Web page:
Always praising a child can have a long term effect of making them feel unsuccessful forever when they hit a snag. They lose confidence and feel insecure or uncertain about their true abilities because they have become so dependent on external reassurance. The moment they reach a major challenge, they will pull back and stop want to try. This could also cause them to feel like a phony or simply fear failure itself. So it’s important to understand when to praise and what type of praise is best.
When to Praise
- When your child is demonstrating an appropriate behavior that you like. For example, “I like the way that you are eating all of the vegetables you don’t normally like to eat. I can see you want to take care of your body.”
- When sending a cheerful uplifting message. For example, an enthusiastic exclamation (“wow!”) or a supportive gesture (like a high five) can engender good feelings.
- When you notice they are working through something challenging. For example, “I like the way that you working through that difficult problem.”
Some studies even suggest that some types of praise can actually undermine your child’s motivation (e.g., Mizokawa 2018; Xing et al 2018). Depending on the circumstances, praise may also damage a child’s self confidence, or fuel the development of narcissism.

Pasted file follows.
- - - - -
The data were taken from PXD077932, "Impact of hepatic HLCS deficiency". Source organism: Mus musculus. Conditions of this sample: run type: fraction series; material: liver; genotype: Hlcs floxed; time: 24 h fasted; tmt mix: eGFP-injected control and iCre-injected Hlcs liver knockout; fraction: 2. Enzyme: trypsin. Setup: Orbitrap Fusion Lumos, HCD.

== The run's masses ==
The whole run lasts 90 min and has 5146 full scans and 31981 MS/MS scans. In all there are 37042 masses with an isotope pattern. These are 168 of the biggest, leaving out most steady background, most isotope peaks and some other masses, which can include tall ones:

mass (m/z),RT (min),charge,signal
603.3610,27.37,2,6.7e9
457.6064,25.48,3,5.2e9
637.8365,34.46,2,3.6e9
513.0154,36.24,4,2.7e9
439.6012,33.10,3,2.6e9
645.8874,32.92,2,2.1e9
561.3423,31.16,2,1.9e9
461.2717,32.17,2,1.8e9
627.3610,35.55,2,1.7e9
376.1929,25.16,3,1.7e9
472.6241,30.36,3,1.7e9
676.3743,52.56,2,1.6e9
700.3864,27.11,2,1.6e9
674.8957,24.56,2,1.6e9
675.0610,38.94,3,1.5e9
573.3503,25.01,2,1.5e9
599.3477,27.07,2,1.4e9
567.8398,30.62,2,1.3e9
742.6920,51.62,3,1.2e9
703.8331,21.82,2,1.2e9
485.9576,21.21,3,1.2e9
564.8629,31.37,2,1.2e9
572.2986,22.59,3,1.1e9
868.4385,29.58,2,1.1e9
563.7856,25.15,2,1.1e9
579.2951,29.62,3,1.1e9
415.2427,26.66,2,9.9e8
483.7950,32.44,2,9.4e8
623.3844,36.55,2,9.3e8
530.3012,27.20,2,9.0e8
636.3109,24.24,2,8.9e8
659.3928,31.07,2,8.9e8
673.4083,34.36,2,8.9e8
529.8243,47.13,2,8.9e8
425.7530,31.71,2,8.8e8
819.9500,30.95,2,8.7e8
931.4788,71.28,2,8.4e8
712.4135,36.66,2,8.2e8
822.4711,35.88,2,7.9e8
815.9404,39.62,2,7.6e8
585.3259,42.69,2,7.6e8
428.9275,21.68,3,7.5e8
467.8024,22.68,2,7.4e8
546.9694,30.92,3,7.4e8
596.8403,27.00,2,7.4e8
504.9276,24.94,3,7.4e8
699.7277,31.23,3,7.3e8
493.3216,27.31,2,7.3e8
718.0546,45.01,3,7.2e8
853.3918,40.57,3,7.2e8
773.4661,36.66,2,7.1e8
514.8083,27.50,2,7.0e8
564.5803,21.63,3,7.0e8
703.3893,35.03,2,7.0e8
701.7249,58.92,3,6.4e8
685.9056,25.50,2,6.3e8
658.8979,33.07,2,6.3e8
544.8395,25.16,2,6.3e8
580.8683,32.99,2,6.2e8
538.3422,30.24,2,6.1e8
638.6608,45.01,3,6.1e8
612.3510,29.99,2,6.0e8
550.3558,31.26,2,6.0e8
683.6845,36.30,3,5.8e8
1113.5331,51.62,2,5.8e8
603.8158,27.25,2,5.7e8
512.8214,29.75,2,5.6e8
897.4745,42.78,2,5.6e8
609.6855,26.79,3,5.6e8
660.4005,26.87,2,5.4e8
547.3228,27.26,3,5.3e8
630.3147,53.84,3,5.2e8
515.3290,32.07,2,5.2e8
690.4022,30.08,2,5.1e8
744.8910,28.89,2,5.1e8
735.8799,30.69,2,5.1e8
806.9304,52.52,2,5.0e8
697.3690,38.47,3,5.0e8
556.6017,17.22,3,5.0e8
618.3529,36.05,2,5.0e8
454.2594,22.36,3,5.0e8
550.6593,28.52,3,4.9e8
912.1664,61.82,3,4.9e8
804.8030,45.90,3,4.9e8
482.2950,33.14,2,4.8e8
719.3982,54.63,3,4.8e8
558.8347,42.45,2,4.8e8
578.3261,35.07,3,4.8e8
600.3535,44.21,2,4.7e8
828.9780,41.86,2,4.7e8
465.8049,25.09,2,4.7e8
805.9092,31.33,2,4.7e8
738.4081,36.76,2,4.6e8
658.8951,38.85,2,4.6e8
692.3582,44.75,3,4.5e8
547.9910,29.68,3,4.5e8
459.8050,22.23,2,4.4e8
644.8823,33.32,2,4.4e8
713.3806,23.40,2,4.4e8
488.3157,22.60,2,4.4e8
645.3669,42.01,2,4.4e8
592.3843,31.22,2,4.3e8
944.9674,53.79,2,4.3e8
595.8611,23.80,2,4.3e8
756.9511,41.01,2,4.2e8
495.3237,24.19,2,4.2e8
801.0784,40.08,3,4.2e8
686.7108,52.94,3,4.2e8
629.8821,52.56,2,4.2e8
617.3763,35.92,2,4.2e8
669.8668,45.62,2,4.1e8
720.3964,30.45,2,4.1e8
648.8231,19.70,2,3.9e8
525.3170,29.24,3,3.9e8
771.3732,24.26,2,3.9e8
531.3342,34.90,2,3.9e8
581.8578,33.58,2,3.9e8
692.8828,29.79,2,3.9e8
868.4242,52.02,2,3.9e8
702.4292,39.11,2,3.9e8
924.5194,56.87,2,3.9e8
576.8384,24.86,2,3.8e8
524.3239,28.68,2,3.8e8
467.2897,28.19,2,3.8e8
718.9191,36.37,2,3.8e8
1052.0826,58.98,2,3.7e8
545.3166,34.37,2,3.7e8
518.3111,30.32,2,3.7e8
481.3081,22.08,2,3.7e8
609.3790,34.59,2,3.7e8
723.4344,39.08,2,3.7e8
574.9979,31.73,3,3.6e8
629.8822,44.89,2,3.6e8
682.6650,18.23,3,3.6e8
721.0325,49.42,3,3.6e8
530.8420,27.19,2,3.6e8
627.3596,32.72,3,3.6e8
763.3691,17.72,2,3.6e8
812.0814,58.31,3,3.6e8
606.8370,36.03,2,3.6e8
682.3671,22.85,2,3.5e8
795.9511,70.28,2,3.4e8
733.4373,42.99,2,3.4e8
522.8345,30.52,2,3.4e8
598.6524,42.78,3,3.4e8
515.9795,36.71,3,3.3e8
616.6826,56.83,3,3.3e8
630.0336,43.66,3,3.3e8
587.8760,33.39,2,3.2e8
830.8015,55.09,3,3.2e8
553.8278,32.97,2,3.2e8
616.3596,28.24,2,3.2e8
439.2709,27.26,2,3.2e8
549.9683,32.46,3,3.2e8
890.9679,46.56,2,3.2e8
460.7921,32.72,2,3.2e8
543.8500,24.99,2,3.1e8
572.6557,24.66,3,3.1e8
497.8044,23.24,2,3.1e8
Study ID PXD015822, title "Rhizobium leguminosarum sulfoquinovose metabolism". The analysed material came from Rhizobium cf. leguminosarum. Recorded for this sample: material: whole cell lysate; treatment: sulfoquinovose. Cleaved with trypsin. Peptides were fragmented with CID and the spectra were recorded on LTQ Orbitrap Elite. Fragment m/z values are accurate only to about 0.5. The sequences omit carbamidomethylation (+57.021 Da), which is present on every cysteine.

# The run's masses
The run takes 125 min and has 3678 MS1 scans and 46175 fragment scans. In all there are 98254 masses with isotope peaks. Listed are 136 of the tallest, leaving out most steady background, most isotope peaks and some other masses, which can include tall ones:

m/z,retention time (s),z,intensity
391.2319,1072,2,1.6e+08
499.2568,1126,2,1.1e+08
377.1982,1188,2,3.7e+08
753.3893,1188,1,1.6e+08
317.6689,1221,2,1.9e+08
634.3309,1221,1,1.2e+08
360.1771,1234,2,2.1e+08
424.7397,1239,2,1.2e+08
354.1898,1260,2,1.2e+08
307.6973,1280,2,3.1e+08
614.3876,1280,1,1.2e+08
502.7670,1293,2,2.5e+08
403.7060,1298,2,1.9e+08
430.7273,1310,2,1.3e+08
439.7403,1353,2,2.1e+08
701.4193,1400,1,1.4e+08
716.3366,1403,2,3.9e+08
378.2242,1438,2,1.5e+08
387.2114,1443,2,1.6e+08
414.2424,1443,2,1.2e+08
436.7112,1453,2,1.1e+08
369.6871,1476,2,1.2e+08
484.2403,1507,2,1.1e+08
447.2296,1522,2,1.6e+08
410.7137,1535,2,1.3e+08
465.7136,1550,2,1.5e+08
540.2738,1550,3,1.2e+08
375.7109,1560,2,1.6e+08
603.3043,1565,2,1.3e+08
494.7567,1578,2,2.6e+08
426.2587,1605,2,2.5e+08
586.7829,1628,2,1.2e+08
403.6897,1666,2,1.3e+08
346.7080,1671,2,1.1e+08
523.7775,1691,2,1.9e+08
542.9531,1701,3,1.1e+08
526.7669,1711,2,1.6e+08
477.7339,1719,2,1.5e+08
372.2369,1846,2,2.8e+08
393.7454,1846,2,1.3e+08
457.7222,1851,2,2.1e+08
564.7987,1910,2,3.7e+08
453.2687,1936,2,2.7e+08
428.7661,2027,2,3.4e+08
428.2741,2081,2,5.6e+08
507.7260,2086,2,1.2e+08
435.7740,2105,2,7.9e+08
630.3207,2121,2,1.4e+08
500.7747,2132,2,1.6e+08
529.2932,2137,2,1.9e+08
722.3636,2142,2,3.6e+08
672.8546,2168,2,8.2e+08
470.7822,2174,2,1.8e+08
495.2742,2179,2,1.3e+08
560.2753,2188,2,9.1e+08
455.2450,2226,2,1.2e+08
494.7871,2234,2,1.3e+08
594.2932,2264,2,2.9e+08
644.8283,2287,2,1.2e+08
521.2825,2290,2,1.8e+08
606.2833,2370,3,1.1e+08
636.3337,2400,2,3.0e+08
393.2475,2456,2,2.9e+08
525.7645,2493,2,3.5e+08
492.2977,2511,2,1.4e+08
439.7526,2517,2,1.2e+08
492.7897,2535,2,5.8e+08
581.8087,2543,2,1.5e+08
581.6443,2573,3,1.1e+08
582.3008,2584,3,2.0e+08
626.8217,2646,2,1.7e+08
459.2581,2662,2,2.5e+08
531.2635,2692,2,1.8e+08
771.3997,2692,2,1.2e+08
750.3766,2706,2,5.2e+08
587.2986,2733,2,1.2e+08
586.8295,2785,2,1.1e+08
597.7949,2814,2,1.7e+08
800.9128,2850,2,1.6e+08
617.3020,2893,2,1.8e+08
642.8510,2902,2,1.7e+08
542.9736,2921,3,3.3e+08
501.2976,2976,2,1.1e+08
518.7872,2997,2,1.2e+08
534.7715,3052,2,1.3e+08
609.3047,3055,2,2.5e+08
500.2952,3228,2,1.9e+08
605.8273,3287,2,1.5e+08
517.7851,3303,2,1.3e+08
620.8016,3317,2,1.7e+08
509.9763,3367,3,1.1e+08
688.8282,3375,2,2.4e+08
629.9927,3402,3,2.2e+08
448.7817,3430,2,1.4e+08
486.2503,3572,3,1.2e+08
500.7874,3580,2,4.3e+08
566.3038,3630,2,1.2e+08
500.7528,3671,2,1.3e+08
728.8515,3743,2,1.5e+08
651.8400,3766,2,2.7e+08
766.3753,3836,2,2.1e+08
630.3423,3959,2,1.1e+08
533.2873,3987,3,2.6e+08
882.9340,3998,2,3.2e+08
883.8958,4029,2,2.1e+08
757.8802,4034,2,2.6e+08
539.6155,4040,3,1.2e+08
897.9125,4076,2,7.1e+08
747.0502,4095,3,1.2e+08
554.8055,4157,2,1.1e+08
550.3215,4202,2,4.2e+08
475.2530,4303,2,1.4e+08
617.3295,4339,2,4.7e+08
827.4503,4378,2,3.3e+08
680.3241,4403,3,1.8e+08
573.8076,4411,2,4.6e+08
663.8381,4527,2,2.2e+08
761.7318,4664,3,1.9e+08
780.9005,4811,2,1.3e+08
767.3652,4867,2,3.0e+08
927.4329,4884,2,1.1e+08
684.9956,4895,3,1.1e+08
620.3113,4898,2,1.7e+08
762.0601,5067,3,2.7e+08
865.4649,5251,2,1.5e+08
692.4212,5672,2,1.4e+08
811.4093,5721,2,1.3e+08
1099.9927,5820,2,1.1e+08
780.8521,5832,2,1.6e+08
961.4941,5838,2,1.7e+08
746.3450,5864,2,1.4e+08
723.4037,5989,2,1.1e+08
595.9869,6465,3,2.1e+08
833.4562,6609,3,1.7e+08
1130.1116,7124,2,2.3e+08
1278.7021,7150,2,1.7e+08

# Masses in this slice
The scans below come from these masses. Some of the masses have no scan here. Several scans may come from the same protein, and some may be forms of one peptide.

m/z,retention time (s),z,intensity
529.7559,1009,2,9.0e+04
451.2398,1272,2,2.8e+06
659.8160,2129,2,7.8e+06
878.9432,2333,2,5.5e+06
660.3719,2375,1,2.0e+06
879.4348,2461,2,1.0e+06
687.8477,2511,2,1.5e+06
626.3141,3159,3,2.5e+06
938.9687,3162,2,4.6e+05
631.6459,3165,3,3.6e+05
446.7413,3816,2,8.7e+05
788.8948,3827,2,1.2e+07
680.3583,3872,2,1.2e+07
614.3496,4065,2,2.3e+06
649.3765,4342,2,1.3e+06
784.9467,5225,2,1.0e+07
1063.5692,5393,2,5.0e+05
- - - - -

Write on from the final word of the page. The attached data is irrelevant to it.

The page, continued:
When Praise is Damaging
- When praise is insincere. For example, over time, children analyze our beliefs and motives and may become sensitive to the effects of insincere praise (Mizokawa 2018). This can make them think that we feel sorry for them, or that we are trying manipulate them in some way.
- When praise is about intelligence or talent and not growth. This is harmful because it will cause them to become more cautious of making mistakes, and therefore, they will avoid challenges that may contradict what they “believe” about their intelligence or talent. Instead, children must understand that challenges help us develop and grow our intelligence and talents.
- When a child is doing something they already enjoy but is praised for it. For example, it’s perfectly fine to occasionally praise them for doing things they naturally enjoy, but over-praising in this area can make them question their true motivation for doing those activities.
As a parent, it’s important for you to look at how you are praising your child. Are you setting them up for strong confidence and strong resilience in the face of setbacks or are you unconsciously setting them up to take a hard fall when faced with life’s challenges? These are guiding questions to ask yourself in order to affect change, growth, and development.